Prevalence of Misophonia
How common is misophonia? Many consider it a rare disease, and on rare disease day (the last day of February), many on the Facebook misophonia group express a desire to speak out about misophonia. In the United States, a rare disease has officially been defined as one that affects less than 200,000 people in the US, which is about one in 1,500 people (0.07%). By this definition misophonia is not a rare disease. It is a “rarely known” disorder.
I did my first survey on misophonia in February of 2013 on different characteristics of individuals with misophonia. I was trying to determine how misophonia develops and if there were certain characteristics people with misophonia have in common. I wanted to have a control group to compare some of the personality traits and characteristics, and so I sent the survey to my LinkedIn contacts. Much to my surprise, 5% of my LinkedIn contacts had misophonic reactions. And so I thought, wow, this is not some extremely unusual phenomenon here. In fact, I had people with misophonia popping up all over the place.
I paid for a survey using SurveyMonkey.com, where they randomly solicited individuals who had no connection to misophonia. These were just individuals who were willing to fill out surveys to have fifty cents donated to the cause of their choice. I purchased three hundred and I got ten extra for free. I made sure that the title of the survey did not mention sound or sensitivities. I gave the same survey to a group of people with misophonia to determine a standard of reference for my Survey Monkey group. Out of the 310 people surveyed (50% of them women, 50% men), I found that 15.2% had reactions suggesting misophonia. It was more common among the women (18.6%) than it was among of the men (11.6%).[i] Rather than being a rare disease, which is one in 1,500, it was a rarely known but common disorder with about 225 in 1,500 having misophonia.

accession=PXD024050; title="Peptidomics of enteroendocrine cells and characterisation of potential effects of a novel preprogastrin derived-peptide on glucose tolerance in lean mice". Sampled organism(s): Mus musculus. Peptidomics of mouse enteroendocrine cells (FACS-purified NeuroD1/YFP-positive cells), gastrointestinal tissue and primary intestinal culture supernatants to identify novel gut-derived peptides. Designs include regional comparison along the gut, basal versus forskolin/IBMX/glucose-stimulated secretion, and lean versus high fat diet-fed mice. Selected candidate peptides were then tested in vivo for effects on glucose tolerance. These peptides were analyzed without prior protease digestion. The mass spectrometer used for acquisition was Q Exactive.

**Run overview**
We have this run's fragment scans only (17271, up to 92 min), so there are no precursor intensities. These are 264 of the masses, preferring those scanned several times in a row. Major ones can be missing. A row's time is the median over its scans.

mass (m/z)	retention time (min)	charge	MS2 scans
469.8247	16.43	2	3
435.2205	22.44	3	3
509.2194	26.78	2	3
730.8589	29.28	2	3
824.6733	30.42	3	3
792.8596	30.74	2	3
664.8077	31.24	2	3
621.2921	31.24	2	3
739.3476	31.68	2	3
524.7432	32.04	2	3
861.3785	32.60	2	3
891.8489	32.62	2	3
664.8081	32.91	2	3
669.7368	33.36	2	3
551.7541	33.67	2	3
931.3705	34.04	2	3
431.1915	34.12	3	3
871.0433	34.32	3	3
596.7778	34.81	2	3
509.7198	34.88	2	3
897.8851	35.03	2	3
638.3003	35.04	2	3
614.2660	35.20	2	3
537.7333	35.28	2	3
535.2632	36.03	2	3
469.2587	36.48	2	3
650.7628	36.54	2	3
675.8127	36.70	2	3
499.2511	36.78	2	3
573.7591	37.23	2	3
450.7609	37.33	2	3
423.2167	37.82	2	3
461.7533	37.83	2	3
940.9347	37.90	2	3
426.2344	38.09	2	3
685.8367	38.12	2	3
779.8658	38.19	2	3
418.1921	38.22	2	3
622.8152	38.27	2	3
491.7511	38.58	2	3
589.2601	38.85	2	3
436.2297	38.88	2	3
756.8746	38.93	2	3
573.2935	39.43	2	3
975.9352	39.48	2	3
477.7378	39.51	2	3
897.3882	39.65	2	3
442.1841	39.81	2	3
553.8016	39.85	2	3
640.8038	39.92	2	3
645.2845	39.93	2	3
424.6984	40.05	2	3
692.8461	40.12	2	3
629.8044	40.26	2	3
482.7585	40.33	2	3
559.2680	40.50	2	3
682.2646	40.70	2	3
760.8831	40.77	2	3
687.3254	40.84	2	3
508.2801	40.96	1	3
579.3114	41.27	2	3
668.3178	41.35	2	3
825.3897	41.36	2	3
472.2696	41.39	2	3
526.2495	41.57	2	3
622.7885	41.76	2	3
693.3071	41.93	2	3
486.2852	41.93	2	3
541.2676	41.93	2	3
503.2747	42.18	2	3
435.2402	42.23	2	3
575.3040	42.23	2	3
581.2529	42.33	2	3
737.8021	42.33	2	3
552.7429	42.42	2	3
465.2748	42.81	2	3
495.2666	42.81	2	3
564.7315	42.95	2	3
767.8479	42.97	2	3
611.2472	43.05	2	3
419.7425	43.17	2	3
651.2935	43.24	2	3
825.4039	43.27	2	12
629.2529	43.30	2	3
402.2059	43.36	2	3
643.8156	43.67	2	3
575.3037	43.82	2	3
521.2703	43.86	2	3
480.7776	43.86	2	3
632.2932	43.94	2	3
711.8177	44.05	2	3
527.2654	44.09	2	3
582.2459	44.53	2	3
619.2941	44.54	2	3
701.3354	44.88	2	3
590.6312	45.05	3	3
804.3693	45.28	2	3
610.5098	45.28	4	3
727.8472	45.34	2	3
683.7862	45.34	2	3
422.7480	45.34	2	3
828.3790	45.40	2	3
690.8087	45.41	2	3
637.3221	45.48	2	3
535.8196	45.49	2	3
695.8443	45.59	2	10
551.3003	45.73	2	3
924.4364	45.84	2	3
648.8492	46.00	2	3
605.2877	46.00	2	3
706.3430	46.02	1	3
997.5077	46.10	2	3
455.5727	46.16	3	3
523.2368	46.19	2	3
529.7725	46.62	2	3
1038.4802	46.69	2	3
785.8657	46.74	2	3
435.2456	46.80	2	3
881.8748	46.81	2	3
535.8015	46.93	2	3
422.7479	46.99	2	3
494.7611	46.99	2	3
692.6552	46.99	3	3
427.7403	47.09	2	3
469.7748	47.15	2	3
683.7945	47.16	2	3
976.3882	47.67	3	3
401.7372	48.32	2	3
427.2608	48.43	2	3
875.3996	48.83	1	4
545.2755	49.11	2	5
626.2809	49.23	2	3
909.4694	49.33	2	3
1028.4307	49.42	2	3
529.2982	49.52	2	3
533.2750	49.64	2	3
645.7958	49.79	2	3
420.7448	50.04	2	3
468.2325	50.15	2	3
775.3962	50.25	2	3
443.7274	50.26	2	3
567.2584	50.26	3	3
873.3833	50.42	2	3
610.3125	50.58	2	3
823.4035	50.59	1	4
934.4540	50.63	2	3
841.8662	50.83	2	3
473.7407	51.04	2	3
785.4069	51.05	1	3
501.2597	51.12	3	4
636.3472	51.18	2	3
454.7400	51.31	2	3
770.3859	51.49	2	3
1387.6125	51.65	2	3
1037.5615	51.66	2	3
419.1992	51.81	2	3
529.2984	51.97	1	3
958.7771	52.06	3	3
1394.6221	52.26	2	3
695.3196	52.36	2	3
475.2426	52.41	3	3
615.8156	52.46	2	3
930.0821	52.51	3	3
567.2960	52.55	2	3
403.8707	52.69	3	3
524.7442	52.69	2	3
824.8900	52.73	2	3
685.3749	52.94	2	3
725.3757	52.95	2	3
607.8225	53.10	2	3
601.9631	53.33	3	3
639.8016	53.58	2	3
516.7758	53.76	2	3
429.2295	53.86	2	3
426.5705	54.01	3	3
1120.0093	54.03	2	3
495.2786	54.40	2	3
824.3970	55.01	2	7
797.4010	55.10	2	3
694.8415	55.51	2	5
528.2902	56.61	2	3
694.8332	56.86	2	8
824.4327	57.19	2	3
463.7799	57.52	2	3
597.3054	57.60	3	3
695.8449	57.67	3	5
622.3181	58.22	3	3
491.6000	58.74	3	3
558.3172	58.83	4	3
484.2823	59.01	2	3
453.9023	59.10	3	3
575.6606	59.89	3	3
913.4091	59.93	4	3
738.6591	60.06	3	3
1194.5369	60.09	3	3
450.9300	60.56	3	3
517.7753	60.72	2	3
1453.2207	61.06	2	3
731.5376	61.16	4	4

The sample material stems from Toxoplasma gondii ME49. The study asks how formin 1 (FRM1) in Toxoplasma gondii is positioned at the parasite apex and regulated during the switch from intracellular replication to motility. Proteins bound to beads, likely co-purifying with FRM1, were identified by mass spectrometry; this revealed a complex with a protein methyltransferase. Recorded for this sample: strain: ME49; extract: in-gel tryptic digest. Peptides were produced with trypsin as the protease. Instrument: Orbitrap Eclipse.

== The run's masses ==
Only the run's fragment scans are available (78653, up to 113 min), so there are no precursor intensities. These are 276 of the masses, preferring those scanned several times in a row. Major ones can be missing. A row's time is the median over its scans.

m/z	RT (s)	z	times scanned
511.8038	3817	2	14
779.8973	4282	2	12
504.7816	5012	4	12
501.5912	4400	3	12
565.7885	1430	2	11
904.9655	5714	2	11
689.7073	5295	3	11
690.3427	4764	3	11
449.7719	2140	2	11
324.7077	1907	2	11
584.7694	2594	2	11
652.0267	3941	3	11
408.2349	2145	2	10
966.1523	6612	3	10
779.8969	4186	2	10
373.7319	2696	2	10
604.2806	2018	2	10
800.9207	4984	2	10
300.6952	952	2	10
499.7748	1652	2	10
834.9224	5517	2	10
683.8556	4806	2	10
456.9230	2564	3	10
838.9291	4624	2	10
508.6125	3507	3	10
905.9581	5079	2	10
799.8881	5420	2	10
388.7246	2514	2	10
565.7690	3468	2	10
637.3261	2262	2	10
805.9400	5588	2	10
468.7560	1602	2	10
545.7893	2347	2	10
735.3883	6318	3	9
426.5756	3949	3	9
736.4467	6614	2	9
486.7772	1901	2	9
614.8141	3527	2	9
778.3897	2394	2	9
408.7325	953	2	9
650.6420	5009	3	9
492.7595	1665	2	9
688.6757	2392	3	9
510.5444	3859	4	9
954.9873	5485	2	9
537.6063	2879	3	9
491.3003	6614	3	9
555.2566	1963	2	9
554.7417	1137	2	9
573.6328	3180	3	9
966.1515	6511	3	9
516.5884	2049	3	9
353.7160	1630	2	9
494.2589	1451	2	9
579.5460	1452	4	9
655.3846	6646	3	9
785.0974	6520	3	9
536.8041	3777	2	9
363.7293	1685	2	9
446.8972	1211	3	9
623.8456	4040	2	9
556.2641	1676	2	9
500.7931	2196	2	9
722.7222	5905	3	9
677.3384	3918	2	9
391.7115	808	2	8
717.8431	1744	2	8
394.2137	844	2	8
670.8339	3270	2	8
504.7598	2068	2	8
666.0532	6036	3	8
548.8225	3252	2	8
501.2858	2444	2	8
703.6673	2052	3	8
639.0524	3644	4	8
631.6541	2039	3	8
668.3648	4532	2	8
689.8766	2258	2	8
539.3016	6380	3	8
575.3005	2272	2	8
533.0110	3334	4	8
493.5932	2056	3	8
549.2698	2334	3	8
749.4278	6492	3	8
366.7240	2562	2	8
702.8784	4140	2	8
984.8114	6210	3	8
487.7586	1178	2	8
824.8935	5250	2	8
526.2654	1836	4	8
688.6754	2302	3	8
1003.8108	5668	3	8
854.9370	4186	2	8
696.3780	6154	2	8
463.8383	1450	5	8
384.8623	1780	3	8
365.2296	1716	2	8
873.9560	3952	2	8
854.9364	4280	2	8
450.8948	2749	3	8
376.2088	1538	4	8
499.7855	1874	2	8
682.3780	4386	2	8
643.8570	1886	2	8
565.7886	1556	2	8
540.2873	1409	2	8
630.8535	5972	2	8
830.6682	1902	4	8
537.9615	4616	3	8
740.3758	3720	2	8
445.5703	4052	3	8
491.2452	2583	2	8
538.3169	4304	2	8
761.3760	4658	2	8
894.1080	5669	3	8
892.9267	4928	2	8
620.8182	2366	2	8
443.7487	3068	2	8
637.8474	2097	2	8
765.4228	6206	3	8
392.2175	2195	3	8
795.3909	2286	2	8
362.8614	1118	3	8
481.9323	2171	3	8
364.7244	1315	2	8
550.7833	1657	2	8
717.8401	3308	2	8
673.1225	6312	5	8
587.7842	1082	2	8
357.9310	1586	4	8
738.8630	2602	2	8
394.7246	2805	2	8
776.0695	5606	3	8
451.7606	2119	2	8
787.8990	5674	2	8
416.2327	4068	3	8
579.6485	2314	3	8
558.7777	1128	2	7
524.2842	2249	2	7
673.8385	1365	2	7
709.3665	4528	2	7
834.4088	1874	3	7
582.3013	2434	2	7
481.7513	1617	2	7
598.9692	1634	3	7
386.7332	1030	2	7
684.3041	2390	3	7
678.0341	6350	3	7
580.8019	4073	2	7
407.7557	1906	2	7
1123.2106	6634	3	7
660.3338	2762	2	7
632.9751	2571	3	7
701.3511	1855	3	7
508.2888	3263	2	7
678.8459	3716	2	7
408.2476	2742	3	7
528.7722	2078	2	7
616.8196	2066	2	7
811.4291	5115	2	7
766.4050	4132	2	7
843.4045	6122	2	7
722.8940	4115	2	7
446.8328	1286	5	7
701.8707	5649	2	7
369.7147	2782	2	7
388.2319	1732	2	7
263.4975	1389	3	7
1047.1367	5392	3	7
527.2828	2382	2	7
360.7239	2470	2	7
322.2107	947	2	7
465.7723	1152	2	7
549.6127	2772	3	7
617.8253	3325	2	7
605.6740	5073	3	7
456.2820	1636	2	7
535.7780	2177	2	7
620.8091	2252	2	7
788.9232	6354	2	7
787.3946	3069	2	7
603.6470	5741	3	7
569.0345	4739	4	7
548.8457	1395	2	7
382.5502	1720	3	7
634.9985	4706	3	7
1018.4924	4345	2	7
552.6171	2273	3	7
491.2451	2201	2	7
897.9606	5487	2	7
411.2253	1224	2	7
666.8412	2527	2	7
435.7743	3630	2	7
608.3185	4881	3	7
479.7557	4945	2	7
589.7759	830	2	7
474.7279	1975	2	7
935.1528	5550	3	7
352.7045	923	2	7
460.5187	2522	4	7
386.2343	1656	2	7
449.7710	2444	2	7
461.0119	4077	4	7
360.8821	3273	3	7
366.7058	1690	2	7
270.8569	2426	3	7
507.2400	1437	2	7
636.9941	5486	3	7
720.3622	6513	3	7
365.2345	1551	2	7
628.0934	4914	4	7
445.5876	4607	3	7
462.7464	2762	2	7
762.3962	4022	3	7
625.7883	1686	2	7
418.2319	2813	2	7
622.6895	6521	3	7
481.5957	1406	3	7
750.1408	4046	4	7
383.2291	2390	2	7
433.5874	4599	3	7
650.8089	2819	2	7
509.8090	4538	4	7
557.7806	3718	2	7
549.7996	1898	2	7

That was actually a higher number that I expected. I was expecting 5% to 10%, but it came in at 15%. In 2014, there was a published peer-reviewed study that came out of the University of South Florida’s College of Medicine and their psychology department. They used undergraduate psychology students. (This is very common in college research; they give psychology students a little extra credit for taking a survey or participating in some form of research for the graduate students.) They had almost 500 participants in this study, and 84% were women. Their study was comprehensive enough to see how the misophonia affected the individual’s life. They found that 20% had clinically significant misophonia,[ii] significant meaning they had to spend a good deal of conscious energy resisting or being affected by triggers. They did not find any statistical difference in the prevalence of misophonia in men vs. women.
A recent blog post on the family ancestry website 23andMe.com mentioned an internal study conducted with about 80,000 customers, in which people were asked “Does the sound of other people chewing fill you with rage? (Yes/No/Not Sure).” About 19% replied yes. They also found that the affirmative response was more common in women.[iii] 23andMe reported 20% yes and 80% no (excluding the not sure responses). One internet post indicated there were about 4% not sure. So that would reduce the percentage of “yes” responses from 20% to 19%.
A 2015 PhD dissertation on decreased sound tolerance (hyperacusis, tinnitus, and misophonia) reported 15.6% of participants with clinically significant misophonia, in a mix of college students and community participants[iv]. A higher percentage of males reported misophonia symptoms, but females reported greater severity. This provides further support for the surprisingly high prevalence of misophonia.
The takeaway from this is that misophonia is really quite common – perhaps affecting approximately 15% of adults (or 1 in 6.5 adults). It seems to be more common (or at least more severe) in women than in men, but many, many people suffer in silence, or they are written off as being grouchy, cranky, or irritable. If this number is correct, and research is beginning to confirm it is, there could be forty million people with misophonia in the United States alone – that is 40,000,000 people.
Considering these statistics and the fact that misophonia is not widely studied, if you randomly selected a doctor or therapist and then another individual, it is more likely that the random individual would have misophonia than the doctor or therapist would know about misophonia.
[i] Dozier, 2014
[ii] Wu, Lewin, Murphy, & Storch, 2014
[iii] Accessed from http://blog.23andme.com/23andme-research/something-to-chew-on/ on June 7,2015
[iv] Cash, 2015